Masked students walk across the hallway on their first day back at Concord High School in Concord, Calif., on Aug. 12, 2021. (Harika Maddala/Bay City News)

California’s K-12 students will be required to get vaccinated against COVID-19 to attend classes in person once federal regulators fully approve the available vaccines for younger age groups, Gov. Gavin Newsom announced Friday.

The vaccine requirement for students — the first of its kind issued by a state government, Newsom touted — would take effect at the beginning of the school term following full approval by the U.S. Food and Drug Administration, either Jan. 1 or July 1, 2022.

The requirement would first apply to students age 12 and older in grades seven through 12, according to Newsom, and would at a later date apply to the remaining students under age 12.

“We want to end this pandemic,” Newsom said Friday during a briefing at James Denman Middle School in San Francisco. “We are all exhausted by it, and the purpose of this is to continue to lead in that space. I believe we will be the first state in American to move forward with this mandate and requirement but I do not believe by any stretch of the imagination will be the last state.”

A handful of school districts have already issued their own vaccine mandates for students or are considering doing so, including the Los Angeles Unified, San Francisco Unified, San Jose Unified and West Contra Costa Unified school districts.

Newsom, who has often emphasized the importance of tailoring the state’s pandemic response to the wants and needs of local governments, argued that school districts will still have the flexibility to enact vaccination requirements ahead of the state’s deadline if they choose to do so.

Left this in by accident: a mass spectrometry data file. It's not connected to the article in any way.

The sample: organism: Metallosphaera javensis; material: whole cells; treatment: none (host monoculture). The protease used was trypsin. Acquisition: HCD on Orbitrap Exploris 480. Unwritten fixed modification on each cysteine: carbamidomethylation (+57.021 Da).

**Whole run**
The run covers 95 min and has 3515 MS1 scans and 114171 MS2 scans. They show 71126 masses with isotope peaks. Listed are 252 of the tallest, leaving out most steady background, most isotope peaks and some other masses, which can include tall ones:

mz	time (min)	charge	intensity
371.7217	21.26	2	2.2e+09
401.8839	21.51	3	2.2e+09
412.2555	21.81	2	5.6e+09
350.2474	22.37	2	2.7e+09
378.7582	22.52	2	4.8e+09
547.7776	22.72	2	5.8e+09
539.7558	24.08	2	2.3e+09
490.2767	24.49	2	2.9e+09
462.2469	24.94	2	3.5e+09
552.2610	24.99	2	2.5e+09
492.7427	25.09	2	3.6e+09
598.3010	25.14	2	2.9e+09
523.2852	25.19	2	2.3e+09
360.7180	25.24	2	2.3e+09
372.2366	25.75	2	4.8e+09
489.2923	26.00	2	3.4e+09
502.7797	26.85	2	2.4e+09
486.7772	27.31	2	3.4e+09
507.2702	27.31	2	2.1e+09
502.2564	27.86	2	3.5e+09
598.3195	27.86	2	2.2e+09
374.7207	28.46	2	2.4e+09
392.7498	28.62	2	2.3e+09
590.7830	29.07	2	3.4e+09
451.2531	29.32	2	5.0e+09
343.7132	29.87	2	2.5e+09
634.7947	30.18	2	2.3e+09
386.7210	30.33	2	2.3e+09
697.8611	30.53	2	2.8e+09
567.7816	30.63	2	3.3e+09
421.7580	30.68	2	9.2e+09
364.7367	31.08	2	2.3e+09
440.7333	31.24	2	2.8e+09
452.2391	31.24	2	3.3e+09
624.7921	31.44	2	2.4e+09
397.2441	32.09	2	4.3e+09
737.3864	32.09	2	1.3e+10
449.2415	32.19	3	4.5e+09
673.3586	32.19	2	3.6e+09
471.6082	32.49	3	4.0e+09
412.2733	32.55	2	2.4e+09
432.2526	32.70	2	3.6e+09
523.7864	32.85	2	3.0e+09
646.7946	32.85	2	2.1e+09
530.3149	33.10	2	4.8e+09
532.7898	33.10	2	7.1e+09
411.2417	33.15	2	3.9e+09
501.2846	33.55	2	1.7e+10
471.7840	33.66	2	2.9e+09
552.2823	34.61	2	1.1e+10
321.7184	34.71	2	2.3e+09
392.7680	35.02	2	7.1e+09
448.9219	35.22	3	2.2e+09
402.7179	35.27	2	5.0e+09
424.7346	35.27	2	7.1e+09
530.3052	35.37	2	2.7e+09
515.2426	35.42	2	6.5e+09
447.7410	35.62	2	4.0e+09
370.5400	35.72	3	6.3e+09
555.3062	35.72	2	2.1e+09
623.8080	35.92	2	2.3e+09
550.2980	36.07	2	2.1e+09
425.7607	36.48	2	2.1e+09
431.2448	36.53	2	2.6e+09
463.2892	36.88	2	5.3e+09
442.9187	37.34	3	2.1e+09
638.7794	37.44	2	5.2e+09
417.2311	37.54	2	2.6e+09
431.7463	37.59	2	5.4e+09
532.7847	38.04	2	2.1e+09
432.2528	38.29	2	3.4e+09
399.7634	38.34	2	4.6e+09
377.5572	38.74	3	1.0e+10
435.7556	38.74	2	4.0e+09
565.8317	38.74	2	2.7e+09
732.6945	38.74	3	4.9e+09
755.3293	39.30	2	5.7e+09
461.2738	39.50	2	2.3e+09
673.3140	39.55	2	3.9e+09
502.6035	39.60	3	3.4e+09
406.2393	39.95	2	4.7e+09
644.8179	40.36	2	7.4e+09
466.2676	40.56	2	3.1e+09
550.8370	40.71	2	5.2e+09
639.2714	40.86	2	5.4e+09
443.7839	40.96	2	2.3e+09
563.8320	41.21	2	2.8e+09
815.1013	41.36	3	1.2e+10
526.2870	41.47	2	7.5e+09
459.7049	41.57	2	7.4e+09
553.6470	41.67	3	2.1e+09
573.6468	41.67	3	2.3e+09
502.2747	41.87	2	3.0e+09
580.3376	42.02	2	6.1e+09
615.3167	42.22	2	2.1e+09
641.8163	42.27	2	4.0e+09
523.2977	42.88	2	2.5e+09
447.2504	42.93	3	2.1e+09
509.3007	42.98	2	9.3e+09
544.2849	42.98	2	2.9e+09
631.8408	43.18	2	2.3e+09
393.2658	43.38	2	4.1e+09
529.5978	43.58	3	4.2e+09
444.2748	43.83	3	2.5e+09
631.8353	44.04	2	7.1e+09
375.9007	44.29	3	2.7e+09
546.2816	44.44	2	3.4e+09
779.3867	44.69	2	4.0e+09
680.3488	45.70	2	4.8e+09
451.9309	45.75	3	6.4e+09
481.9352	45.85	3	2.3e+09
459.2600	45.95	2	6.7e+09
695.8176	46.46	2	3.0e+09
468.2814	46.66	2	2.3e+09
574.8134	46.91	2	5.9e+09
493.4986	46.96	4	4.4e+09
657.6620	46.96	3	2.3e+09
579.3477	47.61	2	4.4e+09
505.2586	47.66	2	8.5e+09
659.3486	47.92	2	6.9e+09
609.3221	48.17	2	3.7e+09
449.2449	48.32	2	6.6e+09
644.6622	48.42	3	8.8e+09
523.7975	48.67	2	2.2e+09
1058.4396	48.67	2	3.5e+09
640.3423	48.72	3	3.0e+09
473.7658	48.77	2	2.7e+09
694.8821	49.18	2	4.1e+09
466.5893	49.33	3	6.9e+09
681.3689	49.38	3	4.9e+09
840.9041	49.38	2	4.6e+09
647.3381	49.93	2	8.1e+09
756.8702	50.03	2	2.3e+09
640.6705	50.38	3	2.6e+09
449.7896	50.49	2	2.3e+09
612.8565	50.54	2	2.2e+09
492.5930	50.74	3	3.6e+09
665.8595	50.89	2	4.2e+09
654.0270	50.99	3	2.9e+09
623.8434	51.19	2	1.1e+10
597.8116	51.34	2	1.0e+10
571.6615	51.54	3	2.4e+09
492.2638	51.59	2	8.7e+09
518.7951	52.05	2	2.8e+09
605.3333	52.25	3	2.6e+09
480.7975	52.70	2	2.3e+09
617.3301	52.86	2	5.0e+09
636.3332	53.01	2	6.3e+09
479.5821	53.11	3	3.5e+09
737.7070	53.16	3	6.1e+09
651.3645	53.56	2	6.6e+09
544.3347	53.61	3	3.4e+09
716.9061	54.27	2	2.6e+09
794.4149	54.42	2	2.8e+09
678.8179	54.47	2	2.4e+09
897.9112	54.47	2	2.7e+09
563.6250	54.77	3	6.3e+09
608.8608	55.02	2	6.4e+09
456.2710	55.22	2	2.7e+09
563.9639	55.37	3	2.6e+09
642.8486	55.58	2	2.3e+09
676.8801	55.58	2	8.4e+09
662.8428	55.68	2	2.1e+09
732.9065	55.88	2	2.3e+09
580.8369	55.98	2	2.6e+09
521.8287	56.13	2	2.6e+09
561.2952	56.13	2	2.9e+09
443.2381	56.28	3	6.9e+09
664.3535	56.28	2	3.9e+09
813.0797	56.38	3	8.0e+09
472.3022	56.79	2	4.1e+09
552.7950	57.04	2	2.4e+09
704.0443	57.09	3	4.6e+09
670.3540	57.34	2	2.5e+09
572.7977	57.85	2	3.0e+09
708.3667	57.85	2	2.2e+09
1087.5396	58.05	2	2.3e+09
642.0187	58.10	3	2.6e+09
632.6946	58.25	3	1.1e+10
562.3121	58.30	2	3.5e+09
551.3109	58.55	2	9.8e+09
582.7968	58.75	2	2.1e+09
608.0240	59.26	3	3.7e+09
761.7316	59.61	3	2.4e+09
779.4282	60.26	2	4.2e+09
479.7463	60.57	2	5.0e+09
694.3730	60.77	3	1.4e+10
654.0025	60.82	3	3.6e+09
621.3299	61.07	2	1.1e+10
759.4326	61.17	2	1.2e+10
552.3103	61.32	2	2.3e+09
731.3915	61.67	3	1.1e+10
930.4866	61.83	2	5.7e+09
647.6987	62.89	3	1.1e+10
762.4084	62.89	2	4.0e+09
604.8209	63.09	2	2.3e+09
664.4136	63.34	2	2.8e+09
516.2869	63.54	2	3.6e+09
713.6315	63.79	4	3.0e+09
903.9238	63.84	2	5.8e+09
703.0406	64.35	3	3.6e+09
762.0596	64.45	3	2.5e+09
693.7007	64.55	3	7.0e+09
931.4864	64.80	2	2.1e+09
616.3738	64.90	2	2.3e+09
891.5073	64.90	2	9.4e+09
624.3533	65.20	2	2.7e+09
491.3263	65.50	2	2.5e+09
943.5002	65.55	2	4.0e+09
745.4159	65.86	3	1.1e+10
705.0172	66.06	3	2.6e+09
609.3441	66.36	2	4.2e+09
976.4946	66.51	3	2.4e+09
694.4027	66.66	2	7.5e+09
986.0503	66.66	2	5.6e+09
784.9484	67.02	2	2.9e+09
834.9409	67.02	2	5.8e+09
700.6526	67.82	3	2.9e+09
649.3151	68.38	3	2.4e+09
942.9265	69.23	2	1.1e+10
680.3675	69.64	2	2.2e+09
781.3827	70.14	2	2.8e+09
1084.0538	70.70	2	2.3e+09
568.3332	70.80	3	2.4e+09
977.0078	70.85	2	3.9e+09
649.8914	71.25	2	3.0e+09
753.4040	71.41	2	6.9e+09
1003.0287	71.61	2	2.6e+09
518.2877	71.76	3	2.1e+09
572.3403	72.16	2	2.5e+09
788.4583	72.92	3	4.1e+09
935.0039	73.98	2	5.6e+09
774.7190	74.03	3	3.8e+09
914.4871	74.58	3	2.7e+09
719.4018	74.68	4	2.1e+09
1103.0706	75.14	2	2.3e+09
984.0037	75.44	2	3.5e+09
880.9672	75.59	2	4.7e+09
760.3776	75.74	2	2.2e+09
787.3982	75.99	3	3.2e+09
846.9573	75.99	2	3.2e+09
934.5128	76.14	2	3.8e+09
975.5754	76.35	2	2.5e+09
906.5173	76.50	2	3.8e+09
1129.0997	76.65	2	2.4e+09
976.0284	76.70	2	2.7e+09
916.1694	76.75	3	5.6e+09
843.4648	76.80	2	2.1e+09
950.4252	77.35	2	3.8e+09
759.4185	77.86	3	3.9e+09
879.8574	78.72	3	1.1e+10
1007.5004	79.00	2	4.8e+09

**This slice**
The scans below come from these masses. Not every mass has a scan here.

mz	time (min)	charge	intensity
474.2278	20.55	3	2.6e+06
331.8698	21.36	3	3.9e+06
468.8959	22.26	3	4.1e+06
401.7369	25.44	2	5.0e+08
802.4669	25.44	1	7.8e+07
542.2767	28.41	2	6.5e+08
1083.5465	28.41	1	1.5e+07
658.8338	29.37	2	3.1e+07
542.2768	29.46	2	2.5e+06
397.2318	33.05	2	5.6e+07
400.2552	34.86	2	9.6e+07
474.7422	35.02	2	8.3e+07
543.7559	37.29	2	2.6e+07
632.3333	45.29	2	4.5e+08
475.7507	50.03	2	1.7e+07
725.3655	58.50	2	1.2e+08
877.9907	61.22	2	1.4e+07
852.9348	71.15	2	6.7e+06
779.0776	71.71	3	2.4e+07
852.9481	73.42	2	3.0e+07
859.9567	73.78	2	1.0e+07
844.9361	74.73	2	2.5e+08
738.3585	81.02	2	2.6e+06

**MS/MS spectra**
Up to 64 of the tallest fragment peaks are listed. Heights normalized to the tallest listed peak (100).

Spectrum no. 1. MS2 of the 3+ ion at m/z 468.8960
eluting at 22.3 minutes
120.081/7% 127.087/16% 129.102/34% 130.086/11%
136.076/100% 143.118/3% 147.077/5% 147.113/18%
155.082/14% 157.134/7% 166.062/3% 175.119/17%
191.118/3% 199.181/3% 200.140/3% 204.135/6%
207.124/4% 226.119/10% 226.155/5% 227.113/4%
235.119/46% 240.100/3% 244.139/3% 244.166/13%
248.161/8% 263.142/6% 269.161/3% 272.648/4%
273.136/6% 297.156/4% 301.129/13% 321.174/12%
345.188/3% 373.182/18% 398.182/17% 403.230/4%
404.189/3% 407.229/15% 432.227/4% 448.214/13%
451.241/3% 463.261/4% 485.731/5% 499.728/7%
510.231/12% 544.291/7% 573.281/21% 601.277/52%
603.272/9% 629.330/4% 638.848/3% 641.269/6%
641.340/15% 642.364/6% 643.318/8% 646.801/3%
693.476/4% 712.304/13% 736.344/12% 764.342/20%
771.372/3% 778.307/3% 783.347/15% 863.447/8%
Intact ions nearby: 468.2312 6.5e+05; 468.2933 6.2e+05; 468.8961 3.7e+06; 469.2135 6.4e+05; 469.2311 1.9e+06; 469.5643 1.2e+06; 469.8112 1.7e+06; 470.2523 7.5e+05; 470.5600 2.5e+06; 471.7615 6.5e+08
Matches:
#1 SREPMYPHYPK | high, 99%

“We recognize in a state that’s larger than 21 other states combined that one size cannot fit all — with one caveat, and that is baseline expectations,” he said. “And that’s what we’re providing here is a baseline expectation.”

To date, only the two-dose vaccine developed by Pfizer-BioNTech has been fully approved by the FDA, and only for people ages 16 and older.

However, it has been available under emergency use authorization since May to children as young as age 12. According to Newsom, roughly 63.5 percent of children age 12 to 17 have received at least one vaccine dose.

The vaccines developed by Moderna and Johnson & Johnson’s pharmaceutical subsidiary Janssen are expected to receive full approval as soon as November as federal health officials weigh clinical data on the vaccines’ safety and efficacy among children under 12.

Newsom argued that the vaccine requirement, in concept, is no different than the requirements the state has had for years for illnesses including measles, polio, chickenpox, diphtheria, tetanus and pertussis.

“In so many ways, it’s the most familiar conversation,” he said. “Because every parent has had this conversation since they brought their kids into school, public or private: they have to be vaccinated.”

Newsom added that the requirement will include the standard exemptions for people who cannot get vaccinated due to religious or medical reasons.

In a statement, California Teachers Association President E. Toby Boyd said the union supported requiring COVID-19 vaccines for students just as it supported the state’s requirement for teachers and school staff to get vaccinated or test for the virus regularly.

“Since the beginning, CTA has called for access to vaccines, testing and multi-layered safety measures in order to be reunited with our students in our classrooms,” Boyd said. “As the science advances and COVID vaccines are approved for younger students, this in the next step toward ensuring the health and safety of our schools and communities consistent with other vaccine requirements in schools.”